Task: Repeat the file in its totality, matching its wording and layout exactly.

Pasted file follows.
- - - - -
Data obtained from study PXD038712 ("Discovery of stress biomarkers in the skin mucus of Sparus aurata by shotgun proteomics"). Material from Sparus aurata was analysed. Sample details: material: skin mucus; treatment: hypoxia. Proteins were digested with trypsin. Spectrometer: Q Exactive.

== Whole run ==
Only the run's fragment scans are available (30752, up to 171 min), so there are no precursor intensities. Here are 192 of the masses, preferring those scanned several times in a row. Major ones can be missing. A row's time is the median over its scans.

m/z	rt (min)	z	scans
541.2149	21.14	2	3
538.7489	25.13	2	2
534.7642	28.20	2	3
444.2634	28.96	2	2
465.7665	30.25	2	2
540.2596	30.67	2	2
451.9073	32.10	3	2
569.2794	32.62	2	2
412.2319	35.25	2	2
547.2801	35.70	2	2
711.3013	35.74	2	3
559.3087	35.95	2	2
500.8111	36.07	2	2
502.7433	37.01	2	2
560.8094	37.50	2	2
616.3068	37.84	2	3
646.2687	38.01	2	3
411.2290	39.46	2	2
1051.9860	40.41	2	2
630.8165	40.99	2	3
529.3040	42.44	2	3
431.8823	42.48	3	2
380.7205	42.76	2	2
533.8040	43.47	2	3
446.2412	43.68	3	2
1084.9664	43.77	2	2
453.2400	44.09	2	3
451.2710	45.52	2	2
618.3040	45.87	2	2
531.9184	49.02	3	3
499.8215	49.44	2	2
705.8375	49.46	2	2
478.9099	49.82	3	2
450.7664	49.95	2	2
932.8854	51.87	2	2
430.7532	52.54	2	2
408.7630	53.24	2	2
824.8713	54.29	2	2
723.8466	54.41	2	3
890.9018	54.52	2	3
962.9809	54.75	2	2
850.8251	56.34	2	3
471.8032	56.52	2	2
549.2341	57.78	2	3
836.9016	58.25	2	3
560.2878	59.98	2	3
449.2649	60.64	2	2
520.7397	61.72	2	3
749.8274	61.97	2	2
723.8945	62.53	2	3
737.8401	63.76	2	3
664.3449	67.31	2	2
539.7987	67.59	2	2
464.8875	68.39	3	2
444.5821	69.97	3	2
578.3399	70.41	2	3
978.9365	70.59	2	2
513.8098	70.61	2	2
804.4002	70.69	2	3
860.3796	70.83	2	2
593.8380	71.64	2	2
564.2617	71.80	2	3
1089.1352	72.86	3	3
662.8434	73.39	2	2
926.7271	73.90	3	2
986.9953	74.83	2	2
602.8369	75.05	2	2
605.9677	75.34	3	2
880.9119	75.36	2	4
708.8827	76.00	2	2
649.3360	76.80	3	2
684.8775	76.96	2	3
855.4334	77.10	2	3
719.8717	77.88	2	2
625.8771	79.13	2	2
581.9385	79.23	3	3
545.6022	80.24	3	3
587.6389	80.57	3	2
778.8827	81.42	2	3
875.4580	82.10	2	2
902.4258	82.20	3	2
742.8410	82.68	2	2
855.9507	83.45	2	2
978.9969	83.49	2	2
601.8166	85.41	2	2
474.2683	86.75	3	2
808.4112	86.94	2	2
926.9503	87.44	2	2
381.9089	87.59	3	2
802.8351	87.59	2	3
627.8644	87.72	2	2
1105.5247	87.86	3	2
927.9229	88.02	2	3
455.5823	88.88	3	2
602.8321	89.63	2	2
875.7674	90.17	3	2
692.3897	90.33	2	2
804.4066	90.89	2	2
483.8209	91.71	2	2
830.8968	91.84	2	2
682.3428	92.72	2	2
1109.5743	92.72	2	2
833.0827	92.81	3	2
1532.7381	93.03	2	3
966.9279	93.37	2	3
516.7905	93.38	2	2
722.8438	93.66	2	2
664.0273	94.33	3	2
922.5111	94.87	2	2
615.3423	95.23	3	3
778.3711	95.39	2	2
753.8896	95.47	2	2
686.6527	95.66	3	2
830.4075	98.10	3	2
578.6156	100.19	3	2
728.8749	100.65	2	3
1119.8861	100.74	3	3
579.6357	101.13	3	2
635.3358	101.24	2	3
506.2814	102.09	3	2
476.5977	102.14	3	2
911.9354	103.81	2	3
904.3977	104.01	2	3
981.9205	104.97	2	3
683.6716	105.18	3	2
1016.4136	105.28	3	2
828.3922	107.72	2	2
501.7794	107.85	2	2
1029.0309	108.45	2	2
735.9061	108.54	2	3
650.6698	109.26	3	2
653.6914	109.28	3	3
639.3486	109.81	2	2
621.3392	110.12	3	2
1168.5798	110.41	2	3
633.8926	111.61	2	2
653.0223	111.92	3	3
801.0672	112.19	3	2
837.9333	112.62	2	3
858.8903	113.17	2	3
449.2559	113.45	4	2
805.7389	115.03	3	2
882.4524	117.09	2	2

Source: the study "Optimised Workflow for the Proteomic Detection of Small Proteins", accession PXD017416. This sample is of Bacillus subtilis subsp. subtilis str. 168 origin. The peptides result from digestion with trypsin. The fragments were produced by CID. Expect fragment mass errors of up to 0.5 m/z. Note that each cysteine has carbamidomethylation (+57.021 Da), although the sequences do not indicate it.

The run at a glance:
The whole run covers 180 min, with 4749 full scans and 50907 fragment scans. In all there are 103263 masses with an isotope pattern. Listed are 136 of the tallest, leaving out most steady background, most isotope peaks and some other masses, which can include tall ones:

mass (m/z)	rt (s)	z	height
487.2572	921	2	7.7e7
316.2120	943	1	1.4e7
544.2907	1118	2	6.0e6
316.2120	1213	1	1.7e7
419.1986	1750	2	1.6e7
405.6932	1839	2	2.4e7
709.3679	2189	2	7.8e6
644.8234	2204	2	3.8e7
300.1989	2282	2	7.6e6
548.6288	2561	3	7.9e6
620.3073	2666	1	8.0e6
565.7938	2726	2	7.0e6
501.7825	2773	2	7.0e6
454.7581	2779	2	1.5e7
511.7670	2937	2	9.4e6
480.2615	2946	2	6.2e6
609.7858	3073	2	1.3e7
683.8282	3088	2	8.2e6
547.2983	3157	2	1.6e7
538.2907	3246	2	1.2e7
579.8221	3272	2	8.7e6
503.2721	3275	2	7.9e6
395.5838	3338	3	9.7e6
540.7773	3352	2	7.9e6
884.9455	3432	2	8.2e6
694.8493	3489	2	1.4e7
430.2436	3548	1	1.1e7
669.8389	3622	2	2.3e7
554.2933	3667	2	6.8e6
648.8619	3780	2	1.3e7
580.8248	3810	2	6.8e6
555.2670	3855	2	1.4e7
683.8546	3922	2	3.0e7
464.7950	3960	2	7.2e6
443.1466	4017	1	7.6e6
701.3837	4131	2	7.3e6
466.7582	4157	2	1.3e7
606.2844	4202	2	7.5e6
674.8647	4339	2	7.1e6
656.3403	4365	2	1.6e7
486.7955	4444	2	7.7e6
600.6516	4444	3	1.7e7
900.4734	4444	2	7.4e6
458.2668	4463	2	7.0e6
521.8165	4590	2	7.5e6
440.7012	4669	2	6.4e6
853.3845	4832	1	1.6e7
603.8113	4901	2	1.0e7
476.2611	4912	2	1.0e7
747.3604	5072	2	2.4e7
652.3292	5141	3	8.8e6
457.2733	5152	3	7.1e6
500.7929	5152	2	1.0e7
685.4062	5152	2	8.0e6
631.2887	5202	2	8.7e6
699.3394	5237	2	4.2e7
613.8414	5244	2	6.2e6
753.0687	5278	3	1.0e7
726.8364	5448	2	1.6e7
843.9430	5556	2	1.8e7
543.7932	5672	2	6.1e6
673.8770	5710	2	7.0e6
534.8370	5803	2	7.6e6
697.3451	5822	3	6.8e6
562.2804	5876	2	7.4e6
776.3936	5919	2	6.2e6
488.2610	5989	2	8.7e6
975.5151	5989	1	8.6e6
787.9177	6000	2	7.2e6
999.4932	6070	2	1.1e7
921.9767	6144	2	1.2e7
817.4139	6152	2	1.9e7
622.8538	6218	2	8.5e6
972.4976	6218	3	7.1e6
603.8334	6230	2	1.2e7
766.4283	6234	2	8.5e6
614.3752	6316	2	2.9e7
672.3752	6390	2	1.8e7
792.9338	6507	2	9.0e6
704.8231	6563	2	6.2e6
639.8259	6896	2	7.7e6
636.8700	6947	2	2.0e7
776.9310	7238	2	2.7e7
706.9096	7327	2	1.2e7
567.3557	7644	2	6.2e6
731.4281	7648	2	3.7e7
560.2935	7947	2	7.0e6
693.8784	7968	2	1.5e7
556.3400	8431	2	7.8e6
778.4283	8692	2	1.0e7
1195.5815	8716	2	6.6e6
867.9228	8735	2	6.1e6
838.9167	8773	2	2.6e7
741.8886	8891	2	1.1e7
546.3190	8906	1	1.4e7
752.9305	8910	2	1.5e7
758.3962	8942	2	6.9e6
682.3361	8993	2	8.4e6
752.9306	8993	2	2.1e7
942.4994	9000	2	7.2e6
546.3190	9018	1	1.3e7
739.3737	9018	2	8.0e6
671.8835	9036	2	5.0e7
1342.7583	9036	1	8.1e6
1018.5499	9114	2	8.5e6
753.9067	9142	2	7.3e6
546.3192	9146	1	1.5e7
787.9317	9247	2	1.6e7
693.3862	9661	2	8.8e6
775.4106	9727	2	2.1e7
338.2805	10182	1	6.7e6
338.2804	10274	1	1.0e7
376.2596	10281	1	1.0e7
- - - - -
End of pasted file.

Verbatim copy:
Data obtained from study PXD038712 ("Discovery of stress biomarkers in the skin mucus of Sparus aurata by shotgun proteomics"). Material from Sparus aurata was analysed. Sample details: material: skin mucus; treatment: hypoxia. Proteins were digested with trypsin. Spectrometer: Q Exactive.

== Whole run ==
Only the run's fragment scans are available (30752, up to 171 min), so there are no precursor intensities. Here are 192 of the masses, preferring those scanned several times in a row. Major ones can be missing. A row's time is the median over its scans.

m/z	rt (min)	z	scans
541.2149	21.14	2	3
538.7489	25.13	2	2
534.7642	28.20	2	3
444.2634	28.96	2	2
465.7665	30.25	2	2
540.2596	30.67	2	2
451.9073	32.10	3	2
569.2794	32.62	2	2
412.2319	35.25	2	2
547.2801	35.70	2	2
711.3013	35.74	2	3
559.3087	35.95	2	2
500.8111	36.07	2	2
502.7433	37.01	2	2
560.8094	37.50	2	2
616.3068	37.84	2	3
646.2687	38.01	2	3
411.2290	39.46	2	2
1051.9860	40.41	2	2
630.8165	40.99	2	3
529.3040	42.44	2	3
431.8823	42.48	3	2
380.7205	42.76	2	2
533.8040	43.47	2	3
446.2412	43.68	3	2
1084.9664	43.77	2	2
453.2400	44.09	2	3
451.2710	45.52	2	2
618.3040	45.87	2	2
531.9184	49.02	3	3
499.8215	49.44	2	2
705.8375	49.46	2	2
478.9099	49.82	3	2
450.7664	49.95	2	2
932.8854	51.87	2	2
430.7532	52.54	2	2
408.7630	53.24	2	2
824.8713	54.29	2	2
723.8466	54.41	2	3
890.9018	54.52	2	3
962.9809	54.75	2	2
850.8251	56.34	2	3
471.8032	56.52	2	2
549.2341	57.78	2	3
836.9016	58.25	2	3
560.2878	59.98	2	3
449.2649	60.64	2	2
520.7397	61.72	2	3
749.8274	61.97	2	2
723.8945	62.53	2	3
737.8401	63.76	2	3
664.3449	67.31	2	2
539.7987	67.59	2	2
464.8875	68.39	3	2
444.5821	69.97	3	2
578.3399	70.41	2	3
978.9365	70.59	2	2
513.8098	70.61	2	2
804.4002	70.69	2	3
860.3796	70.83	2	2
593.8380	71.64	2	2
564.2617	71.80	2	3
1089.1352	72.86	3	3
662.8434	73.39	2	2
926.7271	73.90	3	2
986.9953	74.83	2	2
602.8369	75.05	2	2
605.9677	75.34	3	2
880.9119	75.36	2	4
708.8827	76.00	2	2
649.3360	76.80	3	2
684.8775	76.96	2	3
855.4334	77.10	2	3
719.8717	77.88	2	2
625.8771	79.13	2	2
581.9385	79.23	3	3
545.6022	80.24	3	3
587.6389	80.57	3	2
778.8827	81.42	2	3
875.4580	82.10	2	2
902.4258	82.20	3	2
742.8410	82.68	2	2
855.9507	83.45	2	2
978.9969	83.49	2	2
601.8166	85.41	2	2
474.2683	86.75	3	2
808.4112	86.94	2	2
926.9503	87.44	2	2
381.9089	87.59	3	2
802.8351	87.59	2	3
627.8644	87.72	2	2
1105.5247	87.86	3	2
927.9229	88.02	2	3
455.5823	88.88	3	2
602.8321	89.63	2	2
875.7674	90.17	3	2
692.3897	90.33	2	2
804.4066	90.89	2	2
483.8209	91.71	2	2
830.8968	91.84	2	2
682.3428	92.72	2	2
1109.5743	92.72	2	2
833.0827	92.81	3	2
1532.7381	93.03	2	3
966.9279	93.37	2	3
516.7905	93.38	2	2
722.8438	93.66	2	2
664.0273	94.33	3	2
922.5111	94.87	2	2
615.3423	95.23	3	3
778.3711	95.39	2	2
753.8896	95.47	2	2
686.6527	95.66	3	2
830.4075	98.10	3	2
578.6156	100.19	3	2
728.8749	100.65	2	3
1119.8861	100.74	3	3
579.6357	101.13	3	2
635.3358	101.24	2	3
506.2814	102.09	3	2
476.5977	102.14	3	2
911.9354	103.81	2	3
904.3977	104.01	2	3
981.9205	104.97	2	3
683.6716	105.18	3	2
1016.4136	105.28	3	2
828.3922	107.72	2	2
501.7794	107.85	2	2
1029.0309	108.45	2	2
735.9061	108.54	2	3
650.6698	109.26	3	2
653.6914	109.28	3	3
639.3486	109.81	2	2
621.3392	110.12	3	2
1168.5798	110.41	2	3
633.8926	111.61	2	2
653.0223	111.92	3	3
801.0672	112.19	3	2
837.9333	112.62	2	3
858.8903	113.17	2	3
449.2559	113.45	4	2
805.7389	115.03	3	2
882.4524	117.09	2	2

Source: the study "Optimised Workflow for the Proteomic Detection of Small Proteins", accession PXD017416. This sample is of Bacillus subtilis subsp. subtilis str. 168 origin. The peptides result from digestion with trypsin. The fragments were produced by CID. Expect fragment mass errors of up to 0.5 m/z. Note that each cysteine has carbamidomethylation (+57.021 Da), although the sequences do not indicate it.

The run at a glance:
The whole run covers 180 min, with 4749 full scans and 50907 fragment scans. In all there are 103263 masses with an isotope pattern. Listed are 136 of the tallest, leaving out most steady background, most isotope peaks and some other masses, which can include tall ones:

mass (m/z)	rt (s)	z	height
487.2572	921	2	7.7e7
316.2120	943	1	1.4e7
544.2907	1118	2	6.0e6
316.2120	1213	1	1.7e7
419.1986	1750	2	1.6e7
405.6932	1839	2	2.4e7
709.3679	2189	2	7.8e6
644.8234	2204	2	3.8e7
300.1989	2282	2	7.6e6
548.6288	2561	3	7.9e6
620.3073	2666	1	8.0e6
565.7938	2726	2	7.0e6
501.7825	2773	2	7.0e6
454.7581	2779	2	1.5e7
511.7670	2937	2	9.4e6
480.2615	2946	2	6.2e6
609.7858	3073	2	1.3e7
683.8282	3088	2	8.2e6
547.2983	3157	2	1.6e7
538.2907	3246	2	1.2e7
579.8221	3272	2	8.7e6
503.2721	3275	2	7.9e6
395.5838	3338	3	9.7e6
540.7773	3352	2	7.9e6
884.9455	3432	2	8.2e6
694.8493	3489	2	1.4e7
430.2436	3548	1	1.1e7
669.8389	3622	2	2.3e7
554.2933	3667	2	6.8e6
648.8619	3780	2	1.3e7
580.8248	3810	2	6.8e6
555.2670	3855	2	1.4e7
683.8546	3922	2	3.0e7
464.7950	3960	2	7.2e6
443.1466	4017	1	7.6e6
701.3837	4131	2	7.3e6
466.7582	4157	2	1.3e7
606.2844	4202	2	7.5e6
674.8647	4339	2	7.1e6
656.3403	4365	2	1.6e7
486.7955	4444	2	7.7e6
600.6516	4444	3	1.7e7
900.4734	4444	2	7.4e6
458.2668	4463	2	7.0e6
521.8165	4590	2	7.5e6
440.7012	4669	2	6.4e6
853.3845	4832	1	1.6e7
603.8113	4901	2	1.0e7
476.2611	4912	2	1.0e7
747.3604	5072	2	2.4e7
652.3292	5141	3	8.8e6
457.2733	5152	3	7.1e6
500.7929	5152	2	1.0e7
685.4062	5152	2	8.0e6
631.2887	5202	2	8.7e6
699.3394	5237	2	4.2e7
613.8414	5244	2	6.2e6
753.0687	5278	3	1.0e7
726.8364	5448	2	1.6e7
843.9430	5556	2	1.8e7
543.7932	5672	2	6.1e6
673.8770	5710	2	7.0e6
534.8370	5803	2	7.6e6
697.3451	5822	3	6.8e6
562.2804	5876	2	7.4e6
776.3936	5919	2	6.2e6
488.2610	5989	2	8.7e6
975.5151	5989	1	8.6e6
787.9177	6000	2	7.2e6
999.4932	6070	2	1.1e7
921.9767	6144	2	1.2e7
817.4139	6152	2	1.9e7
622.8538	6218	2	8.5e6
972.4976	6218	3	7.1e6
603.8334	6230	2	1.2e7
766.4283	6234	2	8.5e6
614.3752	6316	2	2.9e7
672.3752	6390	2	1.8e7
792.9338	6507	2	9.0e6
704.8231	6563	2	6.2e6
639.8259	6896	2	7.7e6
636.8700	6947	2	2.0e7
776.9310	7238	2	2.7e7
706.9096	7327	2	1.2e7
567.3557	7644	2	6.2e6
731.4281	7648	2	3.7e7
560.2935	7947	2	7.0e6
693.8784	7968	2	1.5e7
556.3400	8431	2	7.8e6
778.4283	8692	2	1.0e7
1195.5815	8716	2	6.6e6
867.9228	8735	2	6.1e6
838.9167	8773	2	2.6e7
741.8886	8891	2	1.1e7
546.3190	8906	1	1.4e7
752.9305	8910	2	1.5e7
758.3962	8942	2	6.9e6
682.3361	8993	2	8.4e6
752.9306	8993	2	2.1e7
942.4994	9000	2	7.2e6
546.3190	9018	1	1.3e7
739.3737	9018	2	8.0e6
671.8835	9036	2	5.0e7
1342.7583	9036	1	8.1e6
1018.5499	9114	2	8.5e6
753.9067	9142	2	7.3e6
546.3192	9146	1	1.5e7
787.9317	9247	2	1.6e7
693.3862	9661	2	8.8e6
775.4106	9727	2	2.1e7
338.2805	10182	1	6.7e6
338.2804	10274	1	1.0e7
376.2596	10281	1	1.0e7